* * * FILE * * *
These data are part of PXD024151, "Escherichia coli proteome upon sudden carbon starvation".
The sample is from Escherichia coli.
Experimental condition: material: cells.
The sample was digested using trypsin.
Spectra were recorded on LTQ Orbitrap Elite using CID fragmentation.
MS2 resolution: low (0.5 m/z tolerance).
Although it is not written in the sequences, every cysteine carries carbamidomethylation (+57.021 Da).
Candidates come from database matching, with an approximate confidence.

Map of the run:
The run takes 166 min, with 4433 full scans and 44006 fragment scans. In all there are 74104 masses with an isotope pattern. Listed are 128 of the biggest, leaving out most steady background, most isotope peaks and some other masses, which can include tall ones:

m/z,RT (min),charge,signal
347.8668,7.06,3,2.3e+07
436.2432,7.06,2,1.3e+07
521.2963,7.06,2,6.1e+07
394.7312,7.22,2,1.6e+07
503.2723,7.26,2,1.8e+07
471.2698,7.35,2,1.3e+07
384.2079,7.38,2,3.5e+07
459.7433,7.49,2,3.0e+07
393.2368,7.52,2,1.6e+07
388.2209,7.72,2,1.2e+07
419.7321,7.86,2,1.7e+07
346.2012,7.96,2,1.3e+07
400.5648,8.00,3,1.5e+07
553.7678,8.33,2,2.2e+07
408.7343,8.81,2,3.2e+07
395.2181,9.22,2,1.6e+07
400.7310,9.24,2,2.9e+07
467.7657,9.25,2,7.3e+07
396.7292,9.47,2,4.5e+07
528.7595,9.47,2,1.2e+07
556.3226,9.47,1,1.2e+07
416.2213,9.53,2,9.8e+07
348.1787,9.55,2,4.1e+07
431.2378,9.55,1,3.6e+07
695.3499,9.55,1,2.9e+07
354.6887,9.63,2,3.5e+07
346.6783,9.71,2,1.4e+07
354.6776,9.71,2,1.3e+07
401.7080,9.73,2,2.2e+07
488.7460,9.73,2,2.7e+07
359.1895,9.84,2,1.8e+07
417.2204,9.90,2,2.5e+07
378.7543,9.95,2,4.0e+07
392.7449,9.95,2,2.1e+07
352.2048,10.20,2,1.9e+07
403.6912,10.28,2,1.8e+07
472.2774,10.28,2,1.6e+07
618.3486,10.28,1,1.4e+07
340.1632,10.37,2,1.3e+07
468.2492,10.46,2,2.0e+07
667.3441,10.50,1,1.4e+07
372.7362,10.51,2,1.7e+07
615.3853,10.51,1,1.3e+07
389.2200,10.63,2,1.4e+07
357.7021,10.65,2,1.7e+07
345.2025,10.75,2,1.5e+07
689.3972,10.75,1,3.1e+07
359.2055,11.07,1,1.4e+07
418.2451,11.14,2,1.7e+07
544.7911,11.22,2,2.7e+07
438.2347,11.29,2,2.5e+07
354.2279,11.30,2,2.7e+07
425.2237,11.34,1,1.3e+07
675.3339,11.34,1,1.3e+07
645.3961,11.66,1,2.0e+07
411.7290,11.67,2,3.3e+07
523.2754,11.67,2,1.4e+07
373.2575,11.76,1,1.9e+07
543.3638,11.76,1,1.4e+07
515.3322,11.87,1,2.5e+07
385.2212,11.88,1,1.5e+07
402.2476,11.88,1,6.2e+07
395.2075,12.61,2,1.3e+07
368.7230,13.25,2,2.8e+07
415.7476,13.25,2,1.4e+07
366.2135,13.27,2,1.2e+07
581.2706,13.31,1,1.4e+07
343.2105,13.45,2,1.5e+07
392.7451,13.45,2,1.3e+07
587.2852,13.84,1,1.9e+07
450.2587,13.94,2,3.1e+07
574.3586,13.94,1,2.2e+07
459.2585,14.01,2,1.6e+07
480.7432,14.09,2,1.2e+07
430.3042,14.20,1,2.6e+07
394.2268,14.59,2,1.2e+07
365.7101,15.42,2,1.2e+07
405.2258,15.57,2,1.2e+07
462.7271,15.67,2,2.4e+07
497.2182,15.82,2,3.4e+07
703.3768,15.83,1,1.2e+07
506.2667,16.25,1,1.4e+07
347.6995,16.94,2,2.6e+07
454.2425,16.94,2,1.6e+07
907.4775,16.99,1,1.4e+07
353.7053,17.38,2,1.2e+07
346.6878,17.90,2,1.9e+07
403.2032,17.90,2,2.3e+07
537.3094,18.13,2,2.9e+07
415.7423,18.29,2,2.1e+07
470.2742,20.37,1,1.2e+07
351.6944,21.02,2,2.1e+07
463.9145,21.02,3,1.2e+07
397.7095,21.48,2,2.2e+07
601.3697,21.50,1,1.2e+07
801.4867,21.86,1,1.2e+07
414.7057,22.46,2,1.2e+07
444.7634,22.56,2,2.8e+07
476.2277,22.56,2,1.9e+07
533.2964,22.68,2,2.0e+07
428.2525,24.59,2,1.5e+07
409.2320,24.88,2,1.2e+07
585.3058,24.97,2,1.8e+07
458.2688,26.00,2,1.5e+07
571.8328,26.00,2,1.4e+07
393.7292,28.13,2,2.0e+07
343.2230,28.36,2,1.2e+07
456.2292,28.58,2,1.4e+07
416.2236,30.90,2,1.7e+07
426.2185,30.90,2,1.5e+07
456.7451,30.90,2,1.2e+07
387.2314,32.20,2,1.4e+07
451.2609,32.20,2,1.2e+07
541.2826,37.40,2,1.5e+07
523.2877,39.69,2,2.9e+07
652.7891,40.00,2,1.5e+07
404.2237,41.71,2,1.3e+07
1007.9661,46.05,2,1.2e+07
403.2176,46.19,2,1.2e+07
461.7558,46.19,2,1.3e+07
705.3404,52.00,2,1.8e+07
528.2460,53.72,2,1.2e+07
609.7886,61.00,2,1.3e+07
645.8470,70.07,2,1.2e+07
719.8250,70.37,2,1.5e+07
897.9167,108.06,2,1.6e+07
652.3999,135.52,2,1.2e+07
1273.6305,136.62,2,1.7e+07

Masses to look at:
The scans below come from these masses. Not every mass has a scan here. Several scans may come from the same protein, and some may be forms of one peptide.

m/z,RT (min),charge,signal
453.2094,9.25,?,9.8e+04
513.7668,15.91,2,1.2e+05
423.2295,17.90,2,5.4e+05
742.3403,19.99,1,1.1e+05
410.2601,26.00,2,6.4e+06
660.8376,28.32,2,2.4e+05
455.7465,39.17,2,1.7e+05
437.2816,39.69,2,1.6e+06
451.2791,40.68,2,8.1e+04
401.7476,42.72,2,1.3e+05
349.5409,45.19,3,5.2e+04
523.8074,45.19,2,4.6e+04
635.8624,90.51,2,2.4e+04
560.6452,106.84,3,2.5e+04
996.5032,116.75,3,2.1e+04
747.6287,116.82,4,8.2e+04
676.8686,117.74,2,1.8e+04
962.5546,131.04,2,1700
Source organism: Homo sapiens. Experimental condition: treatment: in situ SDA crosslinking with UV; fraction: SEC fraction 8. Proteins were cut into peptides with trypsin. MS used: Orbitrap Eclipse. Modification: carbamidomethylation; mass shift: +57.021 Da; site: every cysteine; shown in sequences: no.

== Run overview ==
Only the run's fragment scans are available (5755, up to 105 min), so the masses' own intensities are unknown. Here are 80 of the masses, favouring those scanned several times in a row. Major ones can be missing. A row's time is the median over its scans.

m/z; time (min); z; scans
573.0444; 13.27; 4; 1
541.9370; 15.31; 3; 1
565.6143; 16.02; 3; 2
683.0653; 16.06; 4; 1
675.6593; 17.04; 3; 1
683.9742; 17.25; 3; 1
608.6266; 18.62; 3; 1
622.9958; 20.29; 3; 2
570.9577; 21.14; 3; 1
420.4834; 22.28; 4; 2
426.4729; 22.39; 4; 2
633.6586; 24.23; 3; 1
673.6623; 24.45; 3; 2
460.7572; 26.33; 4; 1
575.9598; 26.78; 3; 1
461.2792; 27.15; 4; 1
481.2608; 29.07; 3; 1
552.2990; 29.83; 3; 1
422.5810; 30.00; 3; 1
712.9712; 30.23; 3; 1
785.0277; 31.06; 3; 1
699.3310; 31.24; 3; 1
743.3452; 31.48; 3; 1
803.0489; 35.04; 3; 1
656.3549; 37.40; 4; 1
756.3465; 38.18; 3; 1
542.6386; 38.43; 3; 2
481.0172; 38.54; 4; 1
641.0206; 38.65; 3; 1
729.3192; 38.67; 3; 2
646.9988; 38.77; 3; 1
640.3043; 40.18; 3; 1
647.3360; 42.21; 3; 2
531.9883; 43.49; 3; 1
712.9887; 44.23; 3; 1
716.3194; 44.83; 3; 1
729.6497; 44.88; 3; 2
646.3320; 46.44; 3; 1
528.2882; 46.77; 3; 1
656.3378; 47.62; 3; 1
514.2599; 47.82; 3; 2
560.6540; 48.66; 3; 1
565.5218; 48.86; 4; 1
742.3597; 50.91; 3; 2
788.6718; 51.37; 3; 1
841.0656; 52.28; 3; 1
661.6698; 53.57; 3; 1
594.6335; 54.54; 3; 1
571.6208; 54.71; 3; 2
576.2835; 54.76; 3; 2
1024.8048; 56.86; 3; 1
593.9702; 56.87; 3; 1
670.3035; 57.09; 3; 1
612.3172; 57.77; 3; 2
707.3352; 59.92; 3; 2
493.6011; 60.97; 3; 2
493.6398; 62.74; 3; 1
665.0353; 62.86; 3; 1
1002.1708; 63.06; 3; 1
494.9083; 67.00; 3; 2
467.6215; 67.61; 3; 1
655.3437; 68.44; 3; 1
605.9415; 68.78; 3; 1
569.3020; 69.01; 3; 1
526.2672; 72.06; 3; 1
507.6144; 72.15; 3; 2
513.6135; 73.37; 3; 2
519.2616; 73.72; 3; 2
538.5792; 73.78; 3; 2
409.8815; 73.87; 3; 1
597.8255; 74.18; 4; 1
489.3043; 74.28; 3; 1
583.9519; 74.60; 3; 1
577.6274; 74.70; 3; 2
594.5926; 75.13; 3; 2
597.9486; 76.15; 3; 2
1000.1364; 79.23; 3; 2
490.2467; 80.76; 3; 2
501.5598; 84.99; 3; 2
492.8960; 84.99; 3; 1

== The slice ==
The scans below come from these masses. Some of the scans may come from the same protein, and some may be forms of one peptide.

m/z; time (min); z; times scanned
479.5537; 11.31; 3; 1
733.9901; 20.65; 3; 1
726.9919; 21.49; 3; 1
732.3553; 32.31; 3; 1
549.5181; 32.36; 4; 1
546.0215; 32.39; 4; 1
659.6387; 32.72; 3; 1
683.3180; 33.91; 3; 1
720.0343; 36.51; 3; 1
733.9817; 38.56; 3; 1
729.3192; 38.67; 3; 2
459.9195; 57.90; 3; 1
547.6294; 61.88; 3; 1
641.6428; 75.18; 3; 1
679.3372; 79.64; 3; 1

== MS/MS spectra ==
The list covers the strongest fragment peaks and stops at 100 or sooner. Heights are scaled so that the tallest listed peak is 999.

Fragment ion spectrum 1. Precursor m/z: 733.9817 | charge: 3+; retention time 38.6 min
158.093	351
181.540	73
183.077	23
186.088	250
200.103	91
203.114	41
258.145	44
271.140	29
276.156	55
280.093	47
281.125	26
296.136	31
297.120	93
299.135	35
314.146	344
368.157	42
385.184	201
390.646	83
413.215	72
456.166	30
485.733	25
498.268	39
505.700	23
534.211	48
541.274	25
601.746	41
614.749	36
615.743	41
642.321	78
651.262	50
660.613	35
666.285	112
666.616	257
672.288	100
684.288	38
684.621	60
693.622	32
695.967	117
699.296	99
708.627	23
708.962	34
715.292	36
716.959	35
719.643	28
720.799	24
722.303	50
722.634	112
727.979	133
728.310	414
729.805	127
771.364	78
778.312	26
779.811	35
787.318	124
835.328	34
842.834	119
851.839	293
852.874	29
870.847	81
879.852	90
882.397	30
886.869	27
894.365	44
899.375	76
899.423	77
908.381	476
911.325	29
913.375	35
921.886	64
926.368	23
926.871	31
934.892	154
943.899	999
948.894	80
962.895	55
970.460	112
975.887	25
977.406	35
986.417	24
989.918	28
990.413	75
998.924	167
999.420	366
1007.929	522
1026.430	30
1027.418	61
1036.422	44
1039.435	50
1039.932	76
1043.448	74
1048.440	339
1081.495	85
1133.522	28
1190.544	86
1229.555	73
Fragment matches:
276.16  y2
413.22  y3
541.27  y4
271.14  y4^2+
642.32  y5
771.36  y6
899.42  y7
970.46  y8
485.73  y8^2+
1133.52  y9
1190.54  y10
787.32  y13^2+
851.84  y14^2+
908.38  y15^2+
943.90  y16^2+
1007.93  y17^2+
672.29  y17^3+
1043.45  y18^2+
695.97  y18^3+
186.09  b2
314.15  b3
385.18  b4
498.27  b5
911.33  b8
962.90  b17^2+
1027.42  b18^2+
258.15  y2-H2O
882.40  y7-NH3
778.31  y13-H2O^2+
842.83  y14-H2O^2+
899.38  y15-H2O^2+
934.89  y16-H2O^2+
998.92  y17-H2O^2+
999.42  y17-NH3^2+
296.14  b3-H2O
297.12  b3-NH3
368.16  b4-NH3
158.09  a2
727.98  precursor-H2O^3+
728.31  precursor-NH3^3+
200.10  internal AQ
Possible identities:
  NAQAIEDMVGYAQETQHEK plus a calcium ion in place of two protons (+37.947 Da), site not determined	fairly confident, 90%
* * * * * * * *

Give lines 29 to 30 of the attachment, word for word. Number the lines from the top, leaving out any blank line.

467.7657,9.25,2,7.3e+07
396.7292,9.47,2,4.5e+07